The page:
Us an' Dem (1994)
There is a tendency amongst the eternally optimistic (or the eternally naïve) to think that the relationship between the police and the Black community is always ‘getting better’, and that low-points in the relationship are always ‘in the past’. Unfortunately however, a formidable range of evidence consistently and conclusively indicates that the relationship between the police and the Black community rarely rises above mutual indifference, and frequently plummets to depths of mutual hostility and suspicion…
…Perhaps the saddest and most unhappy aspect of relationships between the police and the Black community is that the ‘individuality’ of either group ultimately counts for nothing in the general scheme of things. The ‘police’ and the ‘Black community’ – for all their plurality, have taken up entrenched positions of mutual antagonism, suspicion and hostility. ‘Us’ versus ‘Them’. The Black community feels particularly aggrieved that it accounts for an excessive and grotesquely disproportionate percentage of the prison and secure institution population. There is a deeply held feeling that the police and the courts not only deal severely and harshly with Black people (while showing quantifiable leniency to white defendants), but that Black people are specifically targeted and criminalized by these agencies.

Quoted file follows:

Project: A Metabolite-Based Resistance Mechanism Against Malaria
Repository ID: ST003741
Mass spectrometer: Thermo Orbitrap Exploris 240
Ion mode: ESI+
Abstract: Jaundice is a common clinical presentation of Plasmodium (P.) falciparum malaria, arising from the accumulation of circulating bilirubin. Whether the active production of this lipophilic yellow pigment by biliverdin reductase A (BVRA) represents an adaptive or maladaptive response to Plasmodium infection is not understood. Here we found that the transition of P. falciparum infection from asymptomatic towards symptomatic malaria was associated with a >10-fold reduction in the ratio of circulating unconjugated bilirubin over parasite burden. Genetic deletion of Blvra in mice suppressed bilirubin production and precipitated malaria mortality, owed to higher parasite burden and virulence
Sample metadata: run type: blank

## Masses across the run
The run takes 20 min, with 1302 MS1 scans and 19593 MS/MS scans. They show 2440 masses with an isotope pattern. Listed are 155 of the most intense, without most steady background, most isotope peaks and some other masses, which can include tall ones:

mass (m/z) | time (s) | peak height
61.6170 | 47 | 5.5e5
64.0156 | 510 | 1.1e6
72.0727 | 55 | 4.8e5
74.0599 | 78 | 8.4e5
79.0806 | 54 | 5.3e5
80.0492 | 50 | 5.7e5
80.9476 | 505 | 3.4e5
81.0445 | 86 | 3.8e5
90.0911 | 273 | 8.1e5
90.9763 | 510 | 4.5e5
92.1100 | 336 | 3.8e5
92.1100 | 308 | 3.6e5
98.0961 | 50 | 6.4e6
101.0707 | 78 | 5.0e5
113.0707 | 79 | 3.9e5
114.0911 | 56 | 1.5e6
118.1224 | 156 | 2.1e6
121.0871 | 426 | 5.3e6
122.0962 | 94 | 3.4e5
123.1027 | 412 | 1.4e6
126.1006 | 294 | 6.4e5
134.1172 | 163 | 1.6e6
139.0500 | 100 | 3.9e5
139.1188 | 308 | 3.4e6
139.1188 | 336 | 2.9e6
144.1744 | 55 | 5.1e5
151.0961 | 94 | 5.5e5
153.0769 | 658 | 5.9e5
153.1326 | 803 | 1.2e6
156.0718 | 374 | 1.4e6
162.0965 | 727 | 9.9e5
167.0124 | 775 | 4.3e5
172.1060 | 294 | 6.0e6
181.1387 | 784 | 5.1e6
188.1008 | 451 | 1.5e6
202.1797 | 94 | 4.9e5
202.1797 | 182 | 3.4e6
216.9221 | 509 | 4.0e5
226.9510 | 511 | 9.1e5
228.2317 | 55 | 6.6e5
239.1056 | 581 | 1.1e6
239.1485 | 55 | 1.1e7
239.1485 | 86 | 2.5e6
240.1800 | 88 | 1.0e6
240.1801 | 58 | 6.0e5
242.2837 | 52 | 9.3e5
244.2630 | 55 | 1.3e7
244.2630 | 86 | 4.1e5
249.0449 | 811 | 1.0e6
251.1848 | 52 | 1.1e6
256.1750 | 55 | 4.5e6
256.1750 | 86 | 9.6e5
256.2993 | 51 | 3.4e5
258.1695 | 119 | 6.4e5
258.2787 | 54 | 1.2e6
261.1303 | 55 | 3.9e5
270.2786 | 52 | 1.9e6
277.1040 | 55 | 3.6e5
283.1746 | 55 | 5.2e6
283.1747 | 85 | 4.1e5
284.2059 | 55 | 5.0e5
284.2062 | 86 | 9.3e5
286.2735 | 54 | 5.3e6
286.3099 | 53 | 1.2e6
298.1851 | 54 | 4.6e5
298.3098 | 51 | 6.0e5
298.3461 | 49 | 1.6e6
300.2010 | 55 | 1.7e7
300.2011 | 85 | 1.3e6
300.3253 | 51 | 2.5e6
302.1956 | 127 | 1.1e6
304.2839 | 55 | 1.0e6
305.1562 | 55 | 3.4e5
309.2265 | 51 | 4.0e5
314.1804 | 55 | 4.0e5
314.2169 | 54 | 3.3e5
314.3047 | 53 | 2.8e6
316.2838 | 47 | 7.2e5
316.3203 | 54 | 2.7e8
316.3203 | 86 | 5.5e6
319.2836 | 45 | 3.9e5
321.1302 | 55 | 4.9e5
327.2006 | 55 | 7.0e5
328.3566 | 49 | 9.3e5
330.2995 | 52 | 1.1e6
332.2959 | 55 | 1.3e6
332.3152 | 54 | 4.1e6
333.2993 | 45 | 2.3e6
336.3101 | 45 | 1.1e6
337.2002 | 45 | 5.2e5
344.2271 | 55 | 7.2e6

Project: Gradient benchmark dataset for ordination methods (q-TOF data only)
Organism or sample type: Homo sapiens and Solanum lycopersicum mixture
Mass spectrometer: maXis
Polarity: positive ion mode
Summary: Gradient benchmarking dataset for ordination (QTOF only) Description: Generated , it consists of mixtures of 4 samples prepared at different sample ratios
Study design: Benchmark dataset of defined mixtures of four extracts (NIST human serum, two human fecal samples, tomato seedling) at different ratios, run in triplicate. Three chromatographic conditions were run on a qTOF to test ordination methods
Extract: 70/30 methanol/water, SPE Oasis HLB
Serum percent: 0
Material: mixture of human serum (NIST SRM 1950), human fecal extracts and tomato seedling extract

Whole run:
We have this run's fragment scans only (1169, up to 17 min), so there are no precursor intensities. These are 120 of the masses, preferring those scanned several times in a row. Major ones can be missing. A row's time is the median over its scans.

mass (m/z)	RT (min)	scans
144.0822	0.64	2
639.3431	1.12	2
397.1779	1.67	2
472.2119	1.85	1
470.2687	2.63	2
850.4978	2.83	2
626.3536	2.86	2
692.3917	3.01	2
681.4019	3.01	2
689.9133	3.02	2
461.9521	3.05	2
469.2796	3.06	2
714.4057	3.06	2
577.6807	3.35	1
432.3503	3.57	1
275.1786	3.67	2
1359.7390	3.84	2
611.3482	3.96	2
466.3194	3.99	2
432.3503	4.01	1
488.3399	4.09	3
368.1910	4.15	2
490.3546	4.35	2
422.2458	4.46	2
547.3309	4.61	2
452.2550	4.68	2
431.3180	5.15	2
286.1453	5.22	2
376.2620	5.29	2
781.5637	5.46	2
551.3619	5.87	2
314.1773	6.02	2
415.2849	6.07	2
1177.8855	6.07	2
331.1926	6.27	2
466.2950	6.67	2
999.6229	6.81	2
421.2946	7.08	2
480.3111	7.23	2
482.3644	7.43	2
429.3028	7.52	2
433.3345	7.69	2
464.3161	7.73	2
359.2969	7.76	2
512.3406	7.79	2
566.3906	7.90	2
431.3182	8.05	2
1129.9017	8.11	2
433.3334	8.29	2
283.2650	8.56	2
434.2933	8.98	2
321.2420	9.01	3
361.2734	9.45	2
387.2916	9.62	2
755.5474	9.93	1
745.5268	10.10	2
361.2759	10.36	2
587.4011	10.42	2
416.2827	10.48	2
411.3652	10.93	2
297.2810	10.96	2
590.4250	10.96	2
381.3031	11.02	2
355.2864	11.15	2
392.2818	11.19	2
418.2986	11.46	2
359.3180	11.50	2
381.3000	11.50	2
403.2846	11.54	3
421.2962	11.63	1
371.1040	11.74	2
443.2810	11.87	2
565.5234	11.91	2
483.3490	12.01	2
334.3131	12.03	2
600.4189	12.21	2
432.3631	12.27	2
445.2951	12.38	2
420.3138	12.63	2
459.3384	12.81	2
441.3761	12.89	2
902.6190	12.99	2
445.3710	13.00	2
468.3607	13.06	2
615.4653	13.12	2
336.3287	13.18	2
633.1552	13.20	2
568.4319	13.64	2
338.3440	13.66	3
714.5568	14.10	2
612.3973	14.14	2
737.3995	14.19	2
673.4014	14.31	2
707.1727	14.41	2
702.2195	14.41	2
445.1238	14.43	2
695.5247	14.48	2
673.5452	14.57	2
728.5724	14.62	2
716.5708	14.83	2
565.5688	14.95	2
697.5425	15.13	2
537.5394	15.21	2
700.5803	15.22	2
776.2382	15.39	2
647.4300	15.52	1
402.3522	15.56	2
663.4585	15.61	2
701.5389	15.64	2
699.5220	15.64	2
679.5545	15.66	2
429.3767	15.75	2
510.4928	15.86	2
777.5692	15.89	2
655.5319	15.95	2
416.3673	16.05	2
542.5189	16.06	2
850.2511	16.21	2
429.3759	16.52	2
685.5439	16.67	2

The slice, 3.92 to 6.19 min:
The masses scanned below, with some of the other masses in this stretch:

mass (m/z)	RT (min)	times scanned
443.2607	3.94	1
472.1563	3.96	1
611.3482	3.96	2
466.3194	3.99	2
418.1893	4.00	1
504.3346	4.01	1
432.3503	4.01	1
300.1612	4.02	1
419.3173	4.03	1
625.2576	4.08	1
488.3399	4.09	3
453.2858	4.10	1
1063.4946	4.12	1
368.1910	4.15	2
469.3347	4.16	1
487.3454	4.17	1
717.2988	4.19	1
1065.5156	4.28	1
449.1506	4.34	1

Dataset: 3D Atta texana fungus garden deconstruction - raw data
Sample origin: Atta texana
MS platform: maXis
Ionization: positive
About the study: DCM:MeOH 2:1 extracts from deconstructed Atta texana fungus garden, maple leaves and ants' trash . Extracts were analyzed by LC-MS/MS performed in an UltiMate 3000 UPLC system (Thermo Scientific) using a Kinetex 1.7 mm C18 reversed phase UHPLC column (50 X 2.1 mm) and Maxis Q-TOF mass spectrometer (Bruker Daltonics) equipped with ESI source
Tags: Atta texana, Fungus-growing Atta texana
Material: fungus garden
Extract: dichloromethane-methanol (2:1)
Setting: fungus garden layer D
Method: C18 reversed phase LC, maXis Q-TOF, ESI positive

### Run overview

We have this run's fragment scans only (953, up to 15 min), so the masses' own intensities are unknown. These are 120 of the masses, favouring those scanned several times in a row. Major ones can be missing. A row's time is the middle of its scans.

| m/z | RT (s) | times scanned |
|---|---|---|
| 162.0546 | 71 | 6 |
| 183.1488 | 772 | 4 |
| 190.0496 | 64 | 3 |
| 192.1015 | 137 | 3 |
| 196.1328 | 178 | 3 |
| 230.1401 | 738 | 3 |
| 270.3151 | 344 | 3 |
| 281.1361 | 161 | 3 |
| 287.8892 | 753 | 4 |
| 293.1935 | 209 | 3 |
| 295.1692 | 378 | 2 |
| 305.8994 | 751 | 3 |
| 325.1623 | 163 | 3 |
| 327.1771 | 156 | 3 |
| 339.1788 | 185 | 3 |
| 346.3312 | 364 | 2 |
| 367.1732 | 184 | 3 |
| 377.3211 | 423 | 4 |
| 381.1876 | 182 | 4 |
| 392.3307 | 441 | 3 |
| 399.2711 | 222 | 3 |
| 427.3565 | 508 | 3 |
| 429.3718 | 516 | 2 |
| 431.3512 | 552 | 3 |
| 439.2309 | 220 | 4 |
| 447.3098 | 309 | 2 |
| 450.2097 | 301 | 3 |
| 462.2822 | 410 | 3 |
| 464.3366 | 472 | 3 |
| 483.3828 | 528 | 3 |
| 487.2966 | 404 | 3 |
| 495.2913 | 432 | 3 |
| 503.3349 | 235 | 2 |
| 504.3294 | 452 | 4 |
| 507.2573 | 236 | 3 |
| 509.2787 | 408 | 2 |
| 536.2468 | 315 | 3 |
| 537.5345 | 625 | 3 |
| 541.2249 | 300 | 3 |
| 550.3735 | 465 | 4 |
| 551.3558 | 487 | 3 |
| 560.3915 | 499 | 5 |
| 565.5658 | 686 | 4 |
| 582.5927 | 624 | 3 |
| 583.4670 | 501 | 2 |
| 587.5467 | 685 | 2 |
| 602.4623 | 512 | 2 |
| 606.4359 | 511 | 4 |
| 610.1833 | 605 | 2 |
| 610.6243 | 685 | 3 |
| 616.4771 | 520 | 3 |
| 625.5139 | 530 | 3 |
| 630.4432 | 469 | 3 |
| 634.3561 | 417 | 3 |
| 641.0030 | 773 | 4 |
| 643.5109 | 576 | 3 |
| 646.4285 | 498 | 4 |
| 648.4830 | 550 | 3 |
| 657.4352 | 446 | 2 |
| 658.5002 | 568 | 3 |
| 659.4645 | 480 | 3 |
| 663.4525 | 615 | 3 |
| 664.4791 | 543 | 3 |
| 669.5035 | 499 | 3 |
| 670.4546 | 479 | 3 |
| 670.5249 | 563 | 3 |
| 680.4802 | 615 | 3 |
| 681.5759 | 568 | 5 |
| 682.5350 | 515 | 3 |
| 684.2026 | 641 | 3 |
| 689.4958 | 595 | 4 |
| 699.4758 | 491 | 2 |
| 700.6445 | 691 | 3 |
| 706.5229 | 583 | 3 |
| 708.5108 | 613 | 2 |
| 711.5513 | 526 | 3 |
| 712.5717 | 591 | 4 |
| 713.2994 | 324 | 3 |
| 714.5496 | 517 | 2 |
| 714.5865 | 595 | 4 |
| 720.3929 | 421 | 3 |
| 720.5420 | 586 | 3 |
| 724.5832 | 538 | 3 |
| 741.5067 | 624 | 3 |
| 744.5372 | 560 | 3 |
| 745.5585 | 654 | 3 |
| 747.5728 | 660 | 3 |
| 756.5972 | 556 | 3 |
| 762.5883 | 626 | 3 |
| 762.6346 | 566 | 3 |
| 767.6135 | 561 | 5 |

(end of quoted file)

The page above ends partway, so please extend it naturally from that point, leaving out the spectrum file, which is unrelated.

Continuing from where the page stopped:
Particularly blatant in this regard is the way in which Black people caught in possession of ‘soft’ drugs are invariably dealt with by the full severity of the law, whilst white users are more likely to be chastised with little more than a caution. Although Junior Reid was singing about his torment and predicament within the context of the Jamaican courts, the Black Uhuru song ‘Conviction or a Fine’ resonates with familiar sentiments: “The judge didn’t have no sympathy on me / All he have on his mind, a conviction or a fine”…
It is perhaps Macka B, the poet from Wolverhampton, who offers the most eloquent testimony to the turkey-shoot that passes as police/Black community relations.
All over Inglan it is happenin’
At the hands of police Blacks get a beatin’
Cherry Groce paralyse through police shootin’
Them beat Trevor Monerville and brain-damage him
Cythia Jarrett was another victim
Them push her down, kill her when them was raidin’
Them say Colin Roach shoot himself just for nothin’
Keith Leonard, the list is never-endin’...
The above extracts are from an Introduction by Eddie Chambers in the catalogue for “Us an’ Dem”, an exhibition organised and curated by Eddie Chambers, featuring work by Abdu'Allah, Denzil Forrester and Tam Joseph, the Storey Institute, Lancaster, March 18 - April 15 1994, funded by the Lancashire Probation Service.